Understanding the fact that also newer cars have troubles is more recent to me, and it makes the added prices paid even less attractive. With EVs, we finally have new cars that bring something interesting and more value to the table, but I’d rather be inclined to have maintenance free go-fast-tech merged with interesting cuboid shapes than going all new anyway.

  3. mdharrell Avatar

    You mean I have a choice?

    1. Jeff Glucker Avatar

      You? No.

  4. Salguod Avatar

    I’m too old for The Brave Little Toaster (if I did the math right I was graduating high school) but that clip is terrifying.

    The tech and the reliability of my wife’s 2021 Accord Hybrid is nice (when it works), but it doesn’t have the charm of the older stuff. There’s something very satisfying about a 300K mile Tundra or a 160K Protege still getting it done. Plus the satisfaction of knowing that you had a hand in keeping it going.

    Also, my old cars have cruise control and maybe an automatic but otherwise don’t try to help me drive. It’s all me and I like that.

    1. OA5599 Avatar

      It’s even more satisfying when your older car only has a five-digit odometer and you know it is already into six digits, but not sure what the first number should have been.

  5. Neight428 Avatar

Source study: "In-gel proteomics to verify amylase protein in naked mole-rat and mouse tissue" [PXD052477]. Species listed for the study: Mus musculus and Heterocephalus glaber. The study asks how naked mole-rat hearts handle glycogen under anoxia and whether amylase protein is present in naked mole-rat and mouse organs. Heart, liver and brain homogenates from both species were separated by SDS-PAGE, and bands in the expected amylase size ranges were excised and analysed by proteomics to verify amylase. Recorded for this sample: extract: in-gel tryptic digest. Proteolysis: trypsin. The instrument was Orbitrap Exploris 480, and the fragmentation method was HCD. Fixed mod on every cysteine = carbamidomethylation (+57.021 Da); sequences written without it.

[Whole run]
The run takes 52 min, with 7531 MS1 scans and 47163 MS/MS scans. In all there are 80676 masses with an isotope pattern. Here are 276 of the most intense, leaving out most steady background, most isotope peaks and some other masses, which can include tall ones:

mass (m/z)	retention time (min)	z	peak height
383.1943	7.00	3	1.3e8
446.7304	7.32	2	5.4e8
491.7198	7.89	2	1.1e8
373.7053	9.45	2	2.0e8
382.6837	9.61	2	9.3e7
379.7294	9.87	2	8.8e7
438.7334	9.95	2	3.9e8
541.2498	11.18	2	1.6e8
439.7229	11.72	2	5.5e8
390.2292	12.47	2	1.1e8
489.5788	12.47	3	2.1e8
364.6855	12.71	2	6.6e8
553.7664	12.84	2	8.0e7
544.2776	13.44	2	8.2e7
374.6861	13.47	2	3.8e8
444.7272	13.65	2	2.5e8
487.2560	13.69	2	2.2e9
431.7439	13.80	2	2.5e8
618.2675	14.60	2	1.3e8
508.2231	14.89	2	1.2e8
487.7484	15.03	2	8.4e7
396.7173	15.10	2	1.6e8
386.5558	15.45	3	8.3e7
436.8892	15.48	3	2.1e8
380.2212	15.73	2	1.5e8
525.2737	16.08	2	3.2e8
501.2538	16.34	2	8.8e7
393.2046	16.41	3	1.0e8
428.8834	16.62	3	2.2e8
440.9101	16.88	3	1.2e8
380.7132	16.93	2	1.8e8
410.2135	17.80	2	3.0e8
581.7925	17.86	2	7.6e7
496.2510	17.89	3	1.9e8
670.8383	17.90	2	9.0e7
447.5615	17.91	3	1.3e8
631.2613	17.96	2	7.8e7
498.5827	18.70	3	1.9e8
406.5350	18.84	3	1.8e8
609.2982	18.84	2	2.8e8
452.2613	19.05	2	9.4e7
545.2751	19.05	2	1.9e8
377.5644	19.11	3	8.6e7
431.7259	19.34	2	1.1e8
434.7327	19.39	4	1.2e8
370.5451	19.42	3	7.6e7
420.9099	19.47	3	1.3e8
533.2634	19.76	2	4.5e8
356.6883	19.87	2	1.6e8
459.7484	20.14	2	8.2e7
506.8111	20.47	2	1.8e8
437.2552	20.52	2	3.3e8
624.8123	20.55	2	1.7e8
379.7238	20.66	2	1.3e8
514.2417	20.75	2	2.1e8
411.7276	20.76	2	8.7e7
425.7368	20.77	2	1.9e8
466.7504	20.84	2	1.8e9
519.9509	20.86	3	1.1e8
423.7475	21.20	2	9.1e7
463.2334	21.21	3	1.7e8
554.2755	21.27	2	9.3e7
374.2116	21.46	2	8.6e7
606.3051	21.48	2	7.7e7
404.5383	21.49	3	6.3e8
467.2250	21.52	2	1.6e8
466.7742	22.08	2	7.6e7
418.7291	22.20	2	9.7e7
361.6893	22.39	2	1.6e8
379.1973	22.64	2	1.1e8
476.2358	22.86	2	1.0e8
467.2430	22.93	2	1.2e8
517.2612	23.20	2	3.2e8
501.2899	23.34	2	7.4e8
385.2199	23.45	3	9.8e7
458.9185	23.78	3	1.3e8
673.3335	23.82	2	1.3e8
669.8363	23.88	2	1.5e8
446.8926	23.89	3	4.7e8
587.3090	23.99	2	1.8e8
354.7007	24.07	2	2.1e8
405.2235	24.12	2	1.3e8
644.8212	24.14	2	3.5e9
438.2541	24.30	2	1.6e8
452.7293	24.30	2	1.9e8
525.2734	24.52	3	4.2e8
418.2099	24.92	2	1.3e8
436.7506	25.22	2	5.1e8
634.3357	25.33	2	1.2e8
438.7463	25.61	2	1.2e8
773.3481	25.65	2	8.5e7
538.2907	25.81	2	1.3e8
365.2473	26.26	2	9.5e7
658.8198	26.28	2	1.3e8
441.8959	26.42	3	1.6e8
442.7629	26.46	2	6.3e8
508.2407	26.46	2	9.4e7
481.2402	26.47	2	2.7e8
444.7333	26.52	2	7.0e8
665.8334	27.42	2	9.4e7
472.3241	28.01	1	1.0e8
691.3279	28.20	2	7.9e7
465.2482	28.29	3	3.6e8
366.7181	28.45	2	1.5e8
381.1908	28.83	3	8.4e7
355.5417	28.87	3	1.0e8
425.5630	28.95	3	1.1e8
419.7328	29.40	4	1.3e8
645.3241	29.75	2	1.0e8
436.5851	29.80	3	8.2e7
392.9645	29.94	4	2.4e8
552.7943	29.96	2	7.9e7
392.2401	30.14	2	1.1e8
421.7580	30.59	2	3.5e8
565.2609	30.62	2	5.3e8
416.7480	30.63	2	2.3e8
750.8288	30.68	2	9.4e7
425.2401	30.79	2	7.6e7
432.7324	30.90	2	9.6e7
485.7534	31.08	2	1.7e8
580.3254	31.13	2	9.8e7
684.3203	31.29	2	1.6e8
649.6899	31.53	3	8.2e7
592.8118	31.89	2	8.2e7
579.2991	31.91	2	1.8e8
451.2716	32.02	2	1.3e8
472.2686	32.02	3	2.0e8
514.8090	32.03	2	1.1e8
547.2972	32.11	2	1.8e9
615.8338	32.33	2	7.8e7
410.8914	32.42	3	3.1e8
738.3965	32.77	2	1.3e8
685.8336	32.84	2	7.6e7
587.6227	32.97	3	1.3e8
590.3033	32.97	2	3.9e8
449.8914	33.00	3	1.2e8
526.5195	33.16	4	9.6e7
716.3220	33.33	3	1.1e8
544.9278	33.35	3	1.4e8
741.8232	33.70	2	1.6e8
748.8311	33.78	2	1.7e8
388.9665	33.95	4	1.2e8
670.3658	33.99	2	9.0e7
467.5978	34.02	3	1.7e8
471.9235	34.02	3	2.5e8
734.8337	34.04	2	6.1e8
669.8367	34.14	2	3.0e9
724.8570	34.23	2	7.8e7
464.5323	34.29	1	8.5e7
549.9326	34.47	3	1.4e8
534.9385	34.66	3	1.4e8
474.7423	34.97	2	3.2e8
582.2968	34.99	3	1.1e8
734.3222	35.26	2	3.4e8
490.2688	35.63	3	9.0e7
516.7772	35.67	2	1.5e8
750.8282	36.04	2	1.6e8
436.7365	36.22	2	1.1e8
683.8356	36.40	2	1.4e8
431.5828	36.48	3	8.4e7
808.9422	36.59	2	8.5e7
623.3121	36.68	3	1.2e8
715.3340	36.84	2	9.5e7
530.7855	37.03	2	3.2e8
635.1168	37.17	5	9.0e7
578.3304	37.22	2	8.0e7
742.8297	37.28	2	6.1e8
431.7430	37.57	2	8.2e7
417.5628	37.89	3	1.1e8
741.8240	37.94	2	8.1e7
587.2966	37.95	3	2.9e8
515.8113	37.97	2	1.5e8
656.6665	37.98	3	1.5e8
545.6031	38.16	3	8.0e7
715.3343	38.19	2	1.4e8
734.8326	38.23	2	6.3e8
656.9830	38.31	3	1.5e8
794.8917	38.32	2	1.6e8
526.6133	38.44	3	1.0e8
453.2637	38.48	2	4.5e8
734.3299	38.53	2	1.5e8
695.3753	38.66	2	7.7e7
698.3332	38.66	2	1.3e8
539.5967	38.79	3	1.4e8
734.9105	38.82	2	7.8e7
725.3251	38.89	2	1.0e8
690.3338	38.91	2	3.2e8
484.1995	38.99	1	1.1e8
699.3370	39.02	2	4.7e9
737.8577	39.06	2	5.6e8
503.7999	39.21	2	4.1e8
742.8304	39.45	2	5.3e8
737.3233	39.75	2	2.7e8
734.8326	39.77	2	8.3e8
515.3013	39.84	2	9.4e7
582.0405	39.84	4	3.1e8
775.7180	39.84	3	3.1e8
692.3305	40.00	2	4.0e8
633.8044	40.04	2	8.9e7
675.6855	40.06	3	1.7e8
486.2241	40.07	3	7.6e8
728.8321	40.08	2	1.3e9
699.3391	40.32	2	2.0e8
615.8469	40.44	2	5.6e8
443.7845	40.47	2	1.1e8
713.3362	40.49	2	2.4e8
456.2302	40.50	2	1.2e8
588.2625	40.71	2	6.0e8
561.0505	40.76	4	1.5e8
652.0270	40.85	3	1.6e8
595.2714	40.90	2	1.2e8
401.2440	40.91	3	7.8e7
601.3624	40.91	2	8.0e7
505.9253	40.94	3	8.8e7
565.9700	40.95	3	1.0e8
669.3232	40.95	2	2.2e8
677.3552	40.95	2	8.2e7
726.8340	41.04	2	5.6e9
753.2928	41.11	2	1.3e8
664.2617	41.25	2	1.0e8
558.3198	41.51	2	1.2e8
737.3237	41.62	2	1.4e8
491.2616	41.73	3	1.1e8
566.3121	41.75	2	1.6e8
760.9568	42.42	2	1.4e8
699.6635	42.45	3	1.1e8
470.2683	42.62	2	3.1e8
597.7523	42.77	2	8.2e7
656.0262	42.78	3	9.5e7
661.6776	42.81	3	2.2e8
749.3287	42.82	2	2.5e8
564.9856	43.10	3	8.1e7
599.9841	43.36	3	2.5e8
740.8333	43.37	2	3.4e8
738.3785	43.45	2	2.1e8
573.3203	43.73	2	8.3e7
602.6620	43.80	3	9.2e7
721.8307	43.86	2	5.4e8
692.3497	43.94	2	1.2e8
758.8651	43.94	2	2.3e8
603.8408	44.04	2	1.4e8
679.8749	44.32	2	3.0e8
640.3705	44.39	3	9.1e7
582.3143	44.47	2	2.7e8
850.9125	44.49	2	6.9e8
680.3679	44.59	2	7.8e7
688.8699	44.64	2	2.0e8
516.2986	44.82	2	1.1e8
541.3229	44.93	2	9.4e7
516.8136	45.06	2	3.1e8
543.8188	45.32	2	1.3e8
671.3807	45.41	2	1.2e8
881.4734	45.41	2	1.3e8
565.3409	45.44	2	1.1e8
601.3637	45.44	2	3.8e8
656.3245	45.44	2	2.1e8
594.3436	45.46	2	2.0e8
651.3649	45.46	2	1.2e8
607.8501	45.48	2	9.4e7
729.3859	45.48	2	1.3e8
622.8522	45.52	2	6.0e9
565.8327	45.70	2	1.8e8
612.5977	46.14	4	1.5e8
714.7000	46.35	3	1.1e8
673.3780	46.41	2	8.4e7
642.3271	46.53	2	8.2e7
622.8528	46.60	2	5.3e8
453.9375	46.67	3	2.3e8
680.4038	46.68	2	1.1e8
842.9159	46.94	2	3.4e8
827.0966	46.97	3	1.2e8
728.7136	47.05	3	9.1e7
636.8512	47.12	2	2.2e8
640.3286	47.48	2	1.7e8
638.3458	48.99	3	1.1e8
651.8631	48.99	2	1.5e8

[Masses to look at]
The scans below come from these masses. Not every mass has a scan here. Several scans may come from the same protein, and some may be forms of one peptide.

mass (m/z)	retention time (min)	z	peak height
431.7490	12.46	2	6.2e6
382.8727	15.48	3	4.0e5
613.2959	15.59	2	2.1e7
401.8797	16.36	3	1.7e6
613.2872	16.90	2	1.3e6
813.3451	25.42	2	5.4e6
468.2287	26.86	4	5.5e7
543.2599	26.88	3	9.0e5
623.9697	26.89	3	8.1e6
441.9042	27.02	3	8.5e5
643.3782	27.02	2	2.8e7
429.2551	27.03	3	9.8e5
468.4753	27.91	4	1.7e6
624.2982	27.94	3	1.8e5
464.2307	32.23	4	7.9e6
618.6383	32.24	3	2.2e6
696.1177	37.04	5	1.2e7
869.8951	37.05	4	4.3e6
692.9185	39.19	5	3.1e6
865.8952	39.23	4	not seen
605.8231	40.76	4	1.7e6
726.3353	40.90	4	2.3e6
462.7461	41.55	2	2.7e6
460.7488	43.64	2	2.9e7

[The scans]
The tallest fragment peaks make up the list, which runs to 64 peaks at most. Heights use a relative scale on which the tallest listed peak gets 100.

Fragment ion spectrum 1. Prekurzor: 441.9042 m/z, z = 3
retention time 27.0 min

It’s an immersive experience. They sound, feel and smell different. There is a subculture around old cars that is very welcoming if you paid the price of admission, which can be as low or high as as you want. But as frustrating as the temp needle that won’t go down or the game of guess-that-fluid might be, when you fix it, you have a sense of accomplishment that feels different to what passes for added value in “today’s information economy”. You’re understanding systems, developing plans, and devising workarounds when things do work like you thought they would. Hearing a smooth idle coming from the engine that I personally hoisted into place sounded like the song of angels.

    That and I suck at golf.

  6. Andy Avatar

    Loved the blog. What an irony, people spend shedloads on buying vintage cars because of the rarified looks, or mostly for the leverage to hold premium aluminium pressed number plates that are legal only for the cars that were registered in the UK in 1972 and before.

%d bloggers like this: